The next day, we again joined our cousins at Sandra’s apartment in Boedo, where we learned that she is an aspiring opera singer. We drank mate (a traditional hot South American drink that is sipped through a metal straw) as we listened to her sing, accompanied by beautiful piano and guitar performances by her boyfriend and her son, Julian. The deeply moving songs evoked passion and sadness.


Walking out of Sandra’s apartment that afternoon, what amazed me the most was how affectionate and welcoming my family had been to us. They invited us in and shared with us as if we’d always been a part of their lives. They were passionate about music and the arts, and about their children and their customs.

There is something about the people of Argentina that is said to capture your heart and spirit. For a place that has endured so much, both economically and politically, the people are fiercely proud. For a country that is comprised of so many immigrants and varied customs, they are surprisingly united—united by music and dance, by sports, and by customs such as drinking mate, but mostly, they are united through family and national identity.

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Giselle and Tommy leave a little piece of 30A on the entrance sign to Punta del Este.
Photo courtesy of Giselle Brantely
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My family at their house in Adrogue. L–R: Cousin Lourda, Giselle holding Lola, Uncle Oscar Darren and Aunt Ines. Photo Courtesy of Giselle Brantely

To say that this trip fulfilled all of my expectations would be an understatement. From the beautiful, tan people on the beach to the warm and affectionate life-blood of my family who allowed us to fall in love with the South American people, this was a wonderful, life-altering trip. From the rugged coastline of Uruguay, where the wealthy play until dawn, to the multifaceted cultural history of a city that is often compared to Paris, we experienced so much. What impressed us most throughout the trip was the way we were taken in everywhere we went, how proud people were to show us their culture, and how open they were to learn about ours. My family connections have been fortified and will only deepen through the years.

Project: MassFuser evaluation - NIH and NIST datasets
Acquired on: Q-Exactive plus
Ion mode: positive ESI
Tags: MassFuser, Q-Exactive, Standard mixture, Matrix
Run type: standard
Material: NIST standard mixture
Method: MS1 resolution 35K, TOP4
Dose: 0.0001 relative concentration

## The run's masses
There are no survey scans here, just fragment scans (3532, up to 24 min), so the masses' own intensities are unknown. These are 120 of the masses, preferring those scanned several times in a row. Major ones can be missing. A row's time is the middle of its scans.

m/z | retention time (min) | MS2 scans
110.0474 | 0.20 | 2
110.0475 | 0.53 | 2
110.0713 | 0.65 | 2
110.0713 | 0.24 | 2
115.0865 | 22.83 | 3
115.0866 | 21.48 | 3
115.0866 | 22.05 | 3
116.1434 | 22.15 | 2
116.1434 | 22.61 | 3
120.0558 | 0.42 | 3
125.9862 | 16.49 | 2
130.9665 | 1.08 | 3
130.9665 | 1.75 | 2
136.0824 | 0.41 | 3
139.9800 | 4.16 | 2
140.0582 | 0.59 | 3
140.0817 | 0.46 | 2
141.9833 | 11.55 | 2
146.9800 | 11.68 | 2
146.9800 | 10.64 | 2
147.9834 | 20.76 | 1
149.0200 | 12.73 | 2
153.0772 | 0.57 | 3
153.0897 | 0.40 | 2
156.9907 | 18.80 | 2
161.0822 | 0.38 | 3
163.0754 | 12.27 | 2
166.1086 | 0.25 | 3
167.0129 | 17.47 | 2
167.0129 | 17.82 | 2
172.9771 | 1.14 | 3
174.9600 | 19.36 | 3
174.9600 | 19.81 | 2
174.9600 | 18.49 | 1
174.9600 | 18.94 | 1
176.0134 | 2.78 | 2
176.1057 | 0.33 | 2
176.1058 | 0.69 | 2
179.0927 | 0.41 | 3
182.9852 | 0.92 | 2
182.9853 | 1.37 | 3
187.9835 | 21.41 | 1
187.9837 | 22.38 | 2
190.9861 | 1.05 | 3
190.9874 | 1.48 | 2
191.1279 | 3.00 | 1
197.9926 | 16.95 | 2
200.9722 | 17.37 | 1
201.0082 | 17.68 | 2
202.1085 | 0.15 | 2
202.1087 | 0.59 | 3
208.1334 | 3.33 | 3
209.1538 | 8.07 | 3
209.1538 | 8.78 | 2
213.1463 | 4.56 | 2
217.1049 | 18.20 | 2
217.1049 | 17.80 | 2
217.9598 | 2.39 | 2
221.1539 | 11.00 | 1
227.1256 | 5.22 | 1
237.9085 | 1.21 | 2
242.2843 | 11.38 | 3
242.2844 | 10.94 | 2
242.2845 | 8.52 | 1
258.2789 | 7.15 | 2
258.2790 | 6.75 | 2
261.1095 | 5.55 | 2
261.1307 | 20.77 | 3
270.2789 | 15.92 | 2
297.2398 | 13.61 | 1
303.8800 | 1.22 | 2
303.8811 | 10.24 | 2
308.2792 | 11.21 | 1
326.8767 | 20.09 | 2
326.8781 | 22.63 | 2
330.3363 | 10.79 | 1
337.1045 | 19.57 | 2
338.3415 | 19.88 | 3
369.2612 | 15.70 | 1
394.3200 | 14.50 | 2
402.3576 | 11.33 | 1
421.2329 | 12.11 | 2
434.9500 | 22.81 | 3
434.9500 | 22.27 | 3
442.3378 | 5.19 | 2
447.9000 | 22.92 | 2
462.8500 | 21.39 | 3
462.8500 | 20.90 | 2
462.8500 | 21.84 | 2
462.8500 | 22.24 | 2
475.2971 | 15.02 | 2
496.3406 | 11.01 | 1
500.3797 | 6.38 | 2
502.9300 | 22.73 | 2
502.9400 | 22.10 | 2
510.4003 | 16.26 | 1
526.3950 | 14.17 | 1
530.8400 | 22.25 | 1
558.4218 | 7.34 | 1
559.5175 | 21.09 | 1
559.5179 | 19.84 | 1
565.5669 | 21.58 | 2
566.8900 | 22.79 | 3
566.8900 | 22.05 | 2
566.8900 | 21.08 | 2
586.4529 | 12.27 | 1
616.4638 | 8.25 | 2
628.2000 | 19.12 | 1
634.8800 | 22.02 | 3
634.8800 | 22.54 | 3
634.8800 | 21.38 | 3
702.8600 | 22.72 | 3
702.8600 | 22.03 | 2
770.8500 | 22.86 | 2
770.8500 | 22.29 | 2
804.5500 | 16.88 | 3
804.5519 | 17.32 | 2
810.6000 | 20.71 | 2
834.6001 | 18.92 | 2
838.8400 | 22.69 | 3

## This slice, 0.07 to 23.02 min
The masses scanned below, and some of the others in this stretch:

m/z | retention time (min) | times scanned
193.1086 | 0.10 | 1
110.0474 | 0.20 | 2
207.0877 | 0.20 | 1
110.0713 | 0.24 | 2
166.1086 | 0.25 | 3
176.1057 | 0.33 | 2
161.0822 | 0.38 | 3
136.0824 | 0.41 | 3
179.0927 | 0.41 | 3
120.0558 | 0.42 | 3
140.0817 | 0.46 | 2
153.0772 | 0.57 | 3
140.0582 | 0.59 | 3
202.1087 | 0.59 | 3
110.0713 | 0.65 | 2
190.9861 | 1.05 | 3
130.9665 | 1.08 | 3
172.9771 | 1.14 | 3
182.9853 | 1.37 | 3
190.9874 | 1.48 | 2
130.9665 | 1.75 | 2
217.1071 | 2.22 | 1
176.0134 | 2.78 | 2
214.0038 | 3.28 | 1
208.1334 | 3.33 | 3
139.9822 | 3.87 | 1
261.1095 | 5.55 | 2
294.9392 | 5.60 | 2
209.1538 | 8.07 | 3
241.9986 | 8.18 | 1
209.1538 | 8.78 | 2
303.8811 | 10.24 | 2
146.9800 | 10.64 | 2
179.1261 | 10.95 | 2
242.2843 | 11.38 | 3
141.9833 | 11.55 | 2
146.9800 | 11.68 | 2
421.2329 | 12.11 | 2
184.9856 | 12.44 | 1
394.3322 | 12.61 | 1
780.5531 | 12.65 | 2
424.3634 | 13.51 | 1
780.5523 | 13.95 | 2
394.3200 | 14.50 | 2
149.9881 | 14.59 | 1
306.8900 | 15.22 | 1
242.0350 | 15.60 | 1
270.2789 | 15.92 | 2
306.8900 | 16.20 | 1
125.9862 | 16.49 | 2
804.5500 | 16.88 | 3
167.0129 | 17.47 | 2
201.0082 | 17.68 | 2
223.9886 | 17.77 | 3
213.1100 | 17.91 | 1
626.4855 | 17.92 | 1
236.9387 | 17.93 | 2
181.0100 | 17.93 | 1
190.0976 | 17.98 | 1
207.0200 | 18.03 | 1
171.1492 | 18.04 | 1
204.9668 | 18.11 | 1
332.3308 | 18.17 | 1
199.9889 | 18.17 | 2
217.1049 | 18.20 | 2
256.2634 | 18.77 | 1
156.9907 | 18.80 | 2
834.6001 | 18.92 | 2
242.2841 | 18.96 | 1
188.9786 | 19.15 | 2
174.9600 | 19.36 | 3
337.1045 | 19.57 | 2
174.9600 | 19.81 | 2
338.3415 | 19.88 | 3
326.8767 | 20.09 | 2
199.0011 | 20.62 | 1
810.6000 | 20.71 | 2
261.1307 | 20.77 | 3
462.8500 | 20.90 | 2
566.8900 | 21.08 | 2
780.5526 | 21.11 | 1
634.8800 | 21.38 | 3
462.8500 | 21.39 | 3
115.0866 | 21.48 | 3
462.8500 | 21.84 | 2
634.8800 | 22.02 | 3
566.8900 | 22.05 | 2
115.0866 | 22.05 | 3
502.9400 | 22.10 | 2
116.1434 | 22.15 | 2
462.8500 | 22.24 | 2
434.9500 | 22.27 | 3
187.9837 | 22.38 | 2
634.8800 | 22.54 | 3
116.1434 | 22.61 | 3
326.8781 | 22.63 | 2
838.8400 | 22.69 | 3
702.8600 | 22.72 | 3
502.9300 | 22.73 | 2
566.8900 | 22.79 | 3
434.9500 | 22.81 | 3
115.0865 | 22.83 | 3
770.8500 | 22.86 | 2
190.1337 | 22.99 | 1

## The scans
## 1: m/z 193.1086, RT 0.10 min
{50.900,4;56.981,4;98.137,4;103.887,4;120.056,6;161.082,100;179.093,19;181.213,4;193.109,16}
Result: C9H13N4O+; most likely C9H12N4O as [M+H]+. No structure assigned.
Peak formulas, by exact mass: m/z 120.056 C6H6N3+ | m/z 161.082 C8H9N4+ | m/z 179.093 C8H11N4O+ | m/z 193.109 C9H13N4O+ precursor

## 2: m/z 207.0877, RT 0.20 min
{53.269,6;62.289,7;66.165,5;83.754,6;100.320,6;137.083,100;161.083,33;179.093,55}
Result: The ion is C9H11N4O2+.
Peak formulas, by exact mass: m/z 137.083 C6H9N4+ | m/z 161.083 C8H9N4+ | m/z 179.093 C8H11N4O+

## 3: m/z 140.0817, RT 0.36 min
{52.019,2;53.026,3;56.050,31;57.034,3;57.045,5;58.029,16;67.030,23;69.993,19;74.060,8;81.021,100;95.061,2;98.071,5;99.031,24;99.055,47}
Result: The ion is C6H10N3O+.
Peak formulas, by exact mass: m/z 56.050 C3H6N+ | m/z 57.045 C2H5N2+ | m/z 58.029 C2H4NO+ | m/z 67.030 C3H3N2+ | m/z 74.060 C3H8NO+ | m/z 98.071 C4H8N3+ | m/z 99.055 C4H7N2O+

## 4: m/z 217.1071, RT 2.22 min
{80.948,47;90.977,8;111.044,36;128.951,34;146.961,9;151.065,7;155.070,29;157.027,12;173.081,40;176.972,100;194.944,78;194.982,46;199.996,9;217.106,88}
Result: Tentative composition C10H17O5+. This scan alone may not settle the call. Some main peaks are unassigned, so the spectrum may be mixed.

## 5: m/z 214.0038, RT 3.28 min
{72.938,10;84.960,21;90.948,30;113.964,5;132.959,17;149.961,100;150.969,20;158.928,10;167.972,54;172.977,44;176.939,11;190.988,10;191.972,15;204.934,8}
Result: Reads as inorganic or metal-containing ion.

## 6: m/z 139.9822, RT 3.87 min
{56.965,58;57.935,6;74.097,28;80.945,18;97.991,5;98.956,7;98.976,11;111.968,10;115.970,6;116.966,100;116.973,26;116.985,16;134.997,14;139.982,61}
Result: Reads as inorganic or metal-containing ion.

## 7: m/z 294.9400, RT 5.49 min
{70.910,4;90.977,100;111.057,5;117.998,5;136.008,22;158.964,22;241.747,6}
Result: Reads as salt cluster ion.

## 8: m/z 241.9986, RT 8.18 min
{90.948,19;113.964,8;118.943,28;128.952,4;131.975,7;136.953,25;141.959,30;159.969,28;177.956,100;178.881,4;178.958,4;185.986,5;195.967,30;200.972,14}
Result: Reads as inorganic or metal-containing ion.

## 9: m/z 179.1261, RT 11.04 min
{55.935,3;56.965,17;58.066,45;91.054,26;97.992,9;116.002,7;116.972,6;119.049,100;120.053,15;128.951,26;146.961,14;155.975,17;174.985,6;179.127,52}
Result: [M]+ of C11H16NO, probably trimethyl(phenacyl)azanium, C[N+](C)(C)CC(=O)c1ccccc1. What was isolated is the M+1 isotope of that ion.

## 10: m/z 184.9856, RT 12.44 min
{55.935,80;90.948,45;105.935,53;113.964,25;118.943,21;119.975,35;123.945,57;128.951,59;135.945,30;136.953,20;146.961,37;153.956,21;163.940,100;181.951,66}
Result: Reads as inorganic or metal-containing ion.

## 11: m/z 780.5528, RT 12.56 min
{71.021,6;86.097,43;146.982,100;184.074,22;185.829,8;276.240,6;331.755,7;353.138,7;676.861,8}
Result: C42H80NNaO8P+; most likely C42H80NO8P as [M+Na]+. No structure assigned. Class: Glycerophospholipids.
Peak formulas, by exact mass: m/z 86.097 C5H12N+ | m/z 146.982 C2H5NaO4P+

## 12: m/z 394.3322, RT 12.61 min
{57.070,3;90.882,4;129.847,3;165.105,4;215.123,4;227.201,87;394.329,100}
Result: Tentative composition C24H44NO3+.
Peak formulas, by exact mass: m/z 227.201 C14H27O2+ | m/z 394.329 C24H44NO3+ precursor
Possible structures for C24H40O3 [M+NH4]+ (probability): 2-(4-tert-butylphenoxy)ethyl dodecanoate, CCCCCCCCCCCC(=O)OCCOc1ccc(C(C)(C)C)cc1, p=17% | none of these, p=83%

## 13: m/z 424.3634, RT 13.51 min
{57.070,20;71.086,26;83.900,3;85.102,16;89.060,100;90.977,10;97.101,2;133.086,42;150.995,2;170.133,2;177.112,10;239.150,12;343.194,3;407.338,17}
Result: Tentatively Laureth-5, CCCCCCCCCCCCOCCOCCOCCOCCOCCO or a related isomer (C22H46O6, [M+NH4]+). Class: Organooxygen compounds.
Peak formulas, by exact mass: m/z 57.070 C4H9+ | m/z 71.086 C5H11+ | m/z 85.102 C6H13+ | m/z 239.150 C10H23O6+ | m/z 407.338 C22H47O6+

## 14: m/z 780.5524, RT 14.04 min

I now understand Argentina. I now understand where I’m from.

— V —

Giselle Brantley is the owner and proprietor of 30A Genie, LLC, a boutique full-service concierge company. Since 2006, Giselle has assisted both visitors and second-home owners with their vacation and home maintenance needs, providing them with the peace of mind they deserve. To contact Giselle or for more information, please visit www.30AGenie.com.